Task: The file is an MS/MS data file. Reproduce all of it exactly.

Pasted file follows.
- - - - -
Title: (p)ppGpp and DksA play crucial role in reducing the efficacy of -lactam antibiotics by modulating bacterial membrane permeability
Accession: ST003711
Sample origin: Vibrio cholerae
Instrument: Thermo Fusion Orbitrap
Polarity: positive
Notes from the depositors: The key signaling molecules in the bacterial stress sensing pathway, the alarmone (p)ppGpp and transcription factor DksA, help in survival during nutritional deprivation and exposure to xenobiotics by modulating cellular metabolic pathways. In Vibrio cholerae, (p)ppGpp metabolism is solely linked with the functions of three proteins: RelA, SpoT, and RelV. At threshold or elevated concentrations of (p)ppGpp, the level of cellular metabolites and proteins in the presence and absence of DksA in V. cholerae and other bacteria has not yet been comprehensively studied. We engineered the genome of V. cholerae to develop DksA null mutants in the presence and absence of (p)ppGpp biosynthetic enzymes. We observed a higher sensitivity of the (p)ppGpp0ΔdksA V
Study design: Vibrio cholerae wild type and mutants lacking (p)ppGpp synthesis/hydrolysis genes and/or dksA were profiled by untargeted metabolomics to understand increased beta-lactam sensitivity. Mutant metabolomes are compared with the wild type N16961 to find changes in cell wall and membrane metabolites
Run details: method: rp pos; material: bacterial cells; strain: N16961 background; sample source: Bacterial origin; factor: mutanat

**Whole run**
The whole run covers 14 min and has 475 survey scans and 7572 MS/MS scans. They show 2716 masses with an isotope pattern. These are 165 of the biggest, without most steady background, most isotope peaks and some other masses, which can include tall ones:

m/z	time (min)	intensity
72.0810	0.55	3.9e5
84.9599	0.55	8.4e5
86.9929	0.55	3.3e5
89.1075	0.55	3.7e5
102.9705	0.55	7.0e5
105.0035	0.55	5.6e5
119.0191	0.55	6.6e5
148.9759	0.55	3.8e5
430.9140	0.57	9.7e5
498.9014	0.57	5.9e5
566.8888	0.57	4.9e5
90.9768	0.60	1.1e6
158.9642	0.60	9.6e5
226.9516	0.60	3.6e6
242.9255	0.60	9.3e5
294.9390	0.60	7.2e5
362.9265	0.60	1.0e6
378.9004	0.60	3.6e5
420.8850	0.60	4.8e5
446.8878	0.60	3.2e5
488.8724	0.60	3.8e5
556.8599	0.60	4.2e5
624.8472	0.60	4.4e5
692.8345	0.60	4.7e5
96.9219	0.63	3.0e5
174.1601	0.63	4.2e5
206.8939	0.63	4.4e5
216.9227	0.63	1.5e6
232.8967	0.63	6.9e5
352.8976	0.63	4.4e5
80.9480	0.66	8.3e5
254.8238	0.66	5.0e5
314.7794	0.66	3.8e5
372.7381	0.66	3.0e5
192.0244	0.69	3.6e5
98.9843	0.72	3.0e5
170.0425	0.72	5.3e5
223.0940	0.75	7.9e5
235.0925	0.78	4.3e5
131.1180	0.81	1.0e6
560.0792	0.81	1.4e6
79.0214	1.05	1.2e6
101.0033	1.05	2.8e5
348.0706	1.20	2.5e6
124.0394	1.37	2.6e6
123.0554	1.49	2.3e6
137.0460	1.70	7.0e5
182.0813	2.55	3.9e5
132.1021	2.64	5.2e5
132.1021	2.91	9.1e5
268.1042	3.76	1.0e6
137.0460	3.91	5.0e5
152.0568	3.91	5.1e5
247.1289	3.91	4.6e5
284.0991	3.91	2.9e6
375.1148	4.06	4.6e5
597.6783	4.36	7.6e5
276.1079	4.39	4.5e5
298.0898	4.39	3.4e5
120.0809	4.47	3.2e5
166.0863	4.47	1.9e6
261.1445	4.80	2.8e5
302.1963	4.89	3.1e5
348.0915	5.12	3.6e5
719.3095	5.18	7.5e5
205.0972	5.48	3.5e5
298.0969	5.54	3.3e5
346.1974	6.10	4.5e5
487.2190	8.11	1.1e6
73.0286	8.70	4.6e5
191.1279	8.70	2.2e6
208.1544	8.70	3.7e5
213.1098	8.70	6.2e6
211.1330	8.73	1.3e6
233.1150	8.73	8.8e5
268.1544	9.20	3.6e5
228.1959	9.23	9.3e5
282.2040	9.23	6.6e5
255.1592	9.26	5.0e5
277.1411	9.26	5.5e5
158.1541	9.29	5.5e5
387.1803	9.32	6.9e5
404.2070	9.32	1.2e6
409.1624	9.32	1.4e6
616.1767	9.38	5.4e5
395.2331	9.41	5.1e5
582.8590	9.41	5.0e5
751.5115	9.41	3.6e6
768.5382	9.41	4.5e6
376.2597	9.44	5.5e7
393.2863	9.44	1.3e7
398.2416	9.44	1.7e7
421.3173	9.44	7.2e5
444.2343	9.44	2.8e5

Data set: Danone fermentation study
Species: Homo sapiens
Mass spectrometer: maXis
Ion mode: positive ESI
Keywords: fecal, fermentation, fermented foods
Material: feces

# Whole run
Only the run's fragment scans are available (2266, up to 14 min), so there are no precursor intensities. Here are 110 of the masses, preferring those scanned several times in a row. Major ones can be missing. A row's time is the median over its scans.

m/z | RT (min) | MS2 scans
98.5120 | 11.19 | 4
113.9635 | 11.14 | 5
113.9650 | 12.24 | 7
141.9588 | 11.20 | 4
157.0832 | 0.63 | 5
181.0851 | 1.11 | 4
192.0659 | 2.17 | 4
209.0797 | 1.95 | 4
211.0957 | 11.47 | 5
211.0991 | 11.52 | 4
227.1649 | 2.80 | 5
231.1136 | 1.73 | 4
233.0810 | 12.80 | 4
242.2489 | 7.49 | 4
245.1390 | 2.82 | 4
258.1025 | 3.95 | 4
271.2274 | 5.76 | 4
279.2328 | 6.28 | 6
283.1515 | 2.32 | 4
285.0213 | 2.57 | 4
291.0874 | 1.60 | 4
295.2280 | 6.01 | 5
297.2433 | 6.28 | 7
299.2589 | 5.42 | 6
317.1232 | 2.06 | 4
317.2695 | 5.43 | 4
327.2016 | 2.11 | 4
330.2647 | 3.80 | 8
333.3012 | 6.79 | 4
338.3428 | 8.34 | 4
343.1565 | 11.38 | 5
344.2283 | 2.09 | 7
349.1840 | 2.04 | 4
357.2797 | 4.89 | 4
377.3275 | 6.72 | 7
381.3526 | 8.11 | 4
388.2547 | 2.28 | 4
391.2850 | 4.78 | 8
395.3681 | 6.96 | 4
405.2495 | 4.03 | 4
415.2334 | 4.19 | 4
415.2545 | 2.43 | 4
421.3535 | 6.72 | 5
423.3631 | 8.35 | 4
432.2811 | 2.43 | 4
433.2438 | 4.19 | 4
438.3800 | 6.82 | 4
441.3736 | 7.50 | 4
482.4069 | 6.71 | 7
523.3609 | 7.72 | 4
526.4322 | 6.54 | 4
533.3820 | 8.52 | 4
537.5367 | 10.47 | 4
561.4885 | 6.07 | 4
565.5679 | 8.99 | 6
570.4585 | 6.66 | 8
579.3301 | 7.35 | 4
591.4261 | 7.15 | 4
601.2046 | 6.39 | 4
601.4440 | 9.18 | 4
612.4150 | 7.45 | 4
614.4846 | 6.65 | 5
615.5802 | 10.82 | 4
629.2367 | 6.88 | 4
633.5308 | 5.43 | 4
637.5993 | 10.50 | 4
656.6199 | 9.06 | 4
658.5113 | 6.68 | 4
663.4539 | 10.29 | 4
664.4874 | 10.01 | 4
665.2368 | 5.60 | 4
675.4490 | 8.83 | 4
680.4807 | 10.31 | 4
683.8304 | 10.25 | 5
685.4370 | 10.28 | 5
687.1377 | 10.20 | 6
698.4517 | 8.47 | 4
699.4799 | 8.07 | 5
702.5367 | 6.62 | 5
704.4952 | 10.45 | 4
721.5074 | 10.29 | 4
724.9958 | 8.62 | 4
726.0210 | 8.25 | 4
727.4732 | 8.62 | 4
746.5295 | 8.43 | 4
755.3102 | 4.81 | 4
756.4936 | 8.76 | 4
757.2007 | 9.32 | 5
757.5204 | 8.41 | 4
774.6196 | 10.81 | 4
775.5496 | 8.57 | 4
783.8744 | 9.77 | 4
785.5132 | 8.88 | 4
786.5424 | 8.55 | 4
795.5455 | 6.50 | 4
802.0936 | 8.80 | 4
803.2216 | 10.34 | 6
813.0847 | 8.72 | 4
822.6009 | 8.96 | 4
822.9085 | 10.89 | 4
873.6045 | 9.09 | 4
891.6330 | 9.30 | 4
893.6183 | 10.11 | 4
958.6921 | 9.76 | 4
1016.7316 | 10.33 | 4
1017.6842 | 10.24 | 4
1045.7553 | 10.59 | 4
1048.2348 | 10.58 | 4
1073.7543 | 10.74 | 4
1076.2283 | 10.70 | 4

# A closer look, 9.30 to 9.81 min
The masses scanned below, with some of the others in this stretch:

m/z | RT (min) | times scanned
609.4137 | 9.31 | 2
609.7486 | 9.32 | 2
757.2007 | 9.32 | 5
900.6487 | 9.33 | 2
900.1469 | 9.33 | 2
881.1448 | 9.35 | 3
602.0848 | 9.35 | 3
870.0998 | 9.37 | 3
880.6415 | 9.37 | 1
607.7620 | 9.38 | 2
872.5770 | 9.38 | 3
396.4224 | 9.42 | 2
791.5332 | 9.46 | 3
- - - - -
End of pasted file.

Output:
Title: (p)ppGpp and DksA play crucial role in reducing the efficacy of -lactam antibiotics by modulating bacterial membrane permeability
Accession: ST003711
Sample origin: Vibrio cholerae
Instrument: Thermo Fusion Orbitrap
Polarity: positive
Notes from the depositors: The key signaling molecules in the bacterial stress sensing pathway, the alarmone (p)ppGpp and transcription factor DksA, help in survival during nutritional deprivation and exposure to xenobiotics by modulating cellular metabolic pathways. In Vibrio cholerae, (p)ppGpp metabolism is solely linked with the functions of three proteins: RelA, SpoT, and RelV. At threshold or elevated concentrations of (p)ppGpp, the level of cellular metabolites and proteins in the presence and absence of DksA in V. cholerae and other bacteria has not yet been comprehensively studied. We engineered the genome of V. cholerae to develop DksA null mutants in the presence and absence of (p)ppGpp biosynthetic enzymes. We observed a higher sensitivity of the (p)ppGpp0ΔdksA V
Study design: Vibrio cholerae wild type and mutants lacking (p)ppGpp synthesis/hydrolysis genes and/or dksA were profiled by untargeted metabolomics to understand increased beta-lactam sensitivity. Mutant metabolomes are compared with the wild type N16961 to find changes in cell wall and membrane metabolites
Run details: method: rp pos; material: bacterial cells; strain: N16961 background; sample source: Bacterial origin; factor: mutanat

**Whole run**
The whole run covers 14 min and has 475 survey scans and 7572 MS/MS scans. They show 2716 masses with an isotope pattern. These are 165 of the biggest, without most steady background, most isotope peaks and some other masses, which can include tall ones:

m/z	time (min)	intensity
72.0810	0.55	3.9e5
84.9599	0.55	8.4e5
86.9929	0.55	3.3e5
89.1075	0.55	3.7e5
102.9705	0.55	7.0e5
105.0035	0.55	5.6e5
119.0191	0.55	6.6e5
148.9759	0.55	3.8e5
430.9140	0.57	9.7e5
498.9014	0.57	5.9e5
566.8888	0.57	4.9e5
90.9768	0.60	1.1e6
158.9642	0.60	9.6e5
226.9516	0.60	3.6e6
242.9255	0.60	9.3e5
294.9390	0.60	7.2e5
362.9265	0.60	1.0e6
378.9004	0.60	3.6e5
420.8850	0.60	4.8e5
446.8878	0.60	3.2e5
488.8724	0.60	3.8e5
556.8599	0.60	4.2e5
624.8472	0.60	4.4e5
692.8345	0.60	4.7e5
96.9219	0.63	3.0e5
174.1601	0.63	4.2e5
206.8939	0.63	4.4e5
216.9227	0.63	1.5e6
232.8967	0.63	6.9e5
352.8976	0.63	4.4e5
80.9480	0.66	8.3e5
254.8238	0.66	5.0e5
314.7794	0.66	3.8e5
372.7381	0.66	3.0e5
192.0244	0.69	3.6e5
98.9843	0.72	3.0e5
170.0425	0.72	5.3e5
223.0940	0.75	7.9e5
235.0925	0.78	4.3e5
131.1180	0.81	1.0e6
560.0792	0.81	1.4e6
79.0214	1.05	1.2e6
101.0033	1.05	2.8e5
348.0706	1.20	2.5e6
124.0394	1.37	2.6e6
123.0554	1.49	2.3e6
137.0460	1.70	7.0e5
182.0813	2.55	3.9e5
132.1021	2.64	5.2e5
132.1021	2.91	9.1e5
268.1042	3.76	1.0e6
137.0460	3.91	5.0e5
152.0568	3.91	5.1e5
247.1289	3.91	4.6e5
284.0991	3.91	2.9e6
375.1148	4.06	4.6e5
597.6783	4.36	7.6e5
276.1079	4.39	4.5e5
298.0898	4.39	3.4e5
120.0809	4.47	3.2e5
166.0863	4.47	1.9e6
261.1445	4.80	2.8e5
302.1963	4.89	3.1e5
348.0915	5.12	3.6e5
719.3095	5.18	7.5e5
205.0972	5.48	3.5e5
298.0969	5.54	3.3e5
346.1974	6.10	4.5e5
487.2190	8.11	1.1e6
73.0286	8.70	4.6e5
191.1279	8.70	2.2e6
208.1544	8.70	3.7e5
213.1098	8.70	6.2e6
211.1330	8.73	1.3e6
233.1150	8.73	8.8e5
268.1544	9.20	3.6e5
228.1959	9.23	9.3e5
282.2040	9.23	6.6e5
255.1592	9.26	5.0e5
277.1411	9.26	5.5e5
158.1541	9.29	5.5e5
387.1803	9.32	6.9e5
404.2070	9.32	1.2e6
409.1624	9.32	1.4e6
616.1767	9.38	5.4e5
395.2331	9.41	5.1e5
582.8590	9.41	5.0e5
751.5115	9.41	3.6e6
768.5382	9.41	4.5e6
376.2597	9.44	5.5e7
393.2863	9.44	1.3e7
398.2416	9.44	1.7e7
421.3173	9.44	7.2e5
444.2343	9.44	2.8e5

Data set: Danone fermentation study
Species: Homo sapiens
Mass spectrometer: maXis
Ion mode: positive ESI
Keywords: fecal, fermentation, fermented foods
Material: feces

# Whole run
Only the run's fragment scans are available (2266, up to 14 min), so there are no precursor intensities. Here are 110 of the masses, preferring those scanned several times in a row. Major ones can be missing. A row's time is the median over its scans.

m/z | RT (min) | MS2 scans
98.5120 | 11.19 | 4
113.9635 | 11.14 | 5
113.9650 | 12.24 | 7
141.9588 | 11.20 | 4
157.0832 | 0.63 | 5
181.0851 | 1.11 | 4
192.0659 | 2.17 | 4
209.0797 | 1.95 | 4
211.0957 | 11.47 | 5
211.0991 | 11.52 | 4
227.1649 | 2.80 | 5
231.1136 | 1.73 | 4
233.0810 | 12.80 | 4
242.2489 | 7.49 | 4
245.1390 | 2.82 | 4
258.1025 | 3.95 | 4
271.2274 | 5.76 | 4
279.2328 | 6.28 | 6
283.1515 | 2.32 | 4
285.0213 | 2.57 | 4
291.0874 | 1.60 | 4
295.2280 | 6.01 | 5
297.2433 | 6.28 | 7
299.2589 | 5.42 | 6
317.1232 | 2.06 | 4
317.2695 | 5.43 | 4
327.2016 | 2.11 | 4
330.2647 | 3.80 | 8
333.3012 | 6.79 | 4
338.3428 | 8.34 | 4
343.1565 | 11.38 | 5
344.2283 | 2.09 | 7
349.1840 | 2.04 | 4
357.2797 | 4.89 | 4
377.3275 | 6.72 | 7
381.3526 | 8.11 | 4
388.2547 | 2.28 | 4
391.2850 | 4.78 | 8
395.3681 | 6.96 | 4
405.2495 | 4.03 | 4
415.2334 | 4.19 | 4
415.2545 | 2.43 | 4
421.3535 | 6.72 | 5
423.3631 | 8.35 | 4
432.2811 | 2.43 | 4
433.2438 | 4.19 | 4
438.3800 | 6.82 | 4
441.3736 | 7.50 | 4
482.4069 | 6.71 | 7
523.3609 | 7.72 | 4
526.4322 | 6.54 | 4
533.3820 | 8.52 | 4
537.5367 | 10.47 | 4
561.4885 | 6.07 | 4
565.5679 | 8.99 | 6
570.4585 | 6.66 | 8
579.3301 | 7.35 | 4
591.4261 | 7.15 | 4
601.2046 | 6.39 | 4
601.4440 | 9.18 | 4
612.4150 | 7.45 | 4
614.4846 | 6.65 | 5
615.5802 | 10.82 | 4
629.2367 | 6.88 | 4
633.5308 | 5.43 | 4
637.5993 | 10.50 | 4
656.6199 | 9.06 | 4
658.5113 | 6.68 | 4
663.4539 | 10.29 | 4
664.4874 | 10.01 | 4
665.2368 | 5.60 | 4
675.4490 | 8.83 | 4
680.4807 | 10.31 | 4
683.8304 | 10.25 | 5
685.4370 | 10.28 | 5
687.1377 | 10.20 | 6
698.4517 | 8.47 | 4
699.4799 | 8.07 | 5
702.5367 | 6.62 | 5
704.4952 | 10.45 | 4
721.5074 | 10.29 | 4
724.9958 | 8.62 | 4
726.0210 | 8.25 | 4
727.4732 | 8.62 | 4
746.5295 | 8.43 | 4
755.3102 | 4.81 | 4
756.4936 | 8.76 | 4
757.2007 | 9.32 | 5
757.5204 | 8.41 | 4
774.6196 | 10.81 | 4
775.5496 | 8.57 | 4
783.8744 | 9.77 | 4
785.5132 | 8.88 | 4
786.5424 | 8.55 | 4
795.5455 | 6.50 | 4
802.0936 | 8.80 | 4
803.2216 | 10.34 | 6
813.0847 | 8.72 | 4
822.6009 | 8.96 | 4
822.9085 | 10.89 | 4
873.6045 | 9.09 | 4
891.6330 | 9.30 | 4
893.6183 | 10.11 | 4
958.6921 | 9.76 | 4
1016.7316 | 10.33 | 4
1017.6842 | 10.24 | 4
1045.7553 | 10.59 | 4
1048.2348 | 10.58 | 4
1073.7543 | 10.74 | 4
1076.2283 | 10.70 | 4

# A closer look, 9.30 to 9.81 min
The masses scanned below, with some of the others in this stretch:

m/z | RT (min) | times scanned
609.4137 | 9.31 | 2
609.7486 | 9.32 | 2
757.2007 | 9.32 | 5
900.6487 | 9.33 | 2
900.1469 | 9.33 | 2
881.1448 | 9.35 | 3
602.0848 | 9.35 | 3
870.0998 | 9.37 | 3
880.6415 | 9.37 | 1
607.7620 | 9.38 | 2
872.5770 | 9.38 | 3
396.4224 | 9.42 | 2
791.5332 | 9.46 | 3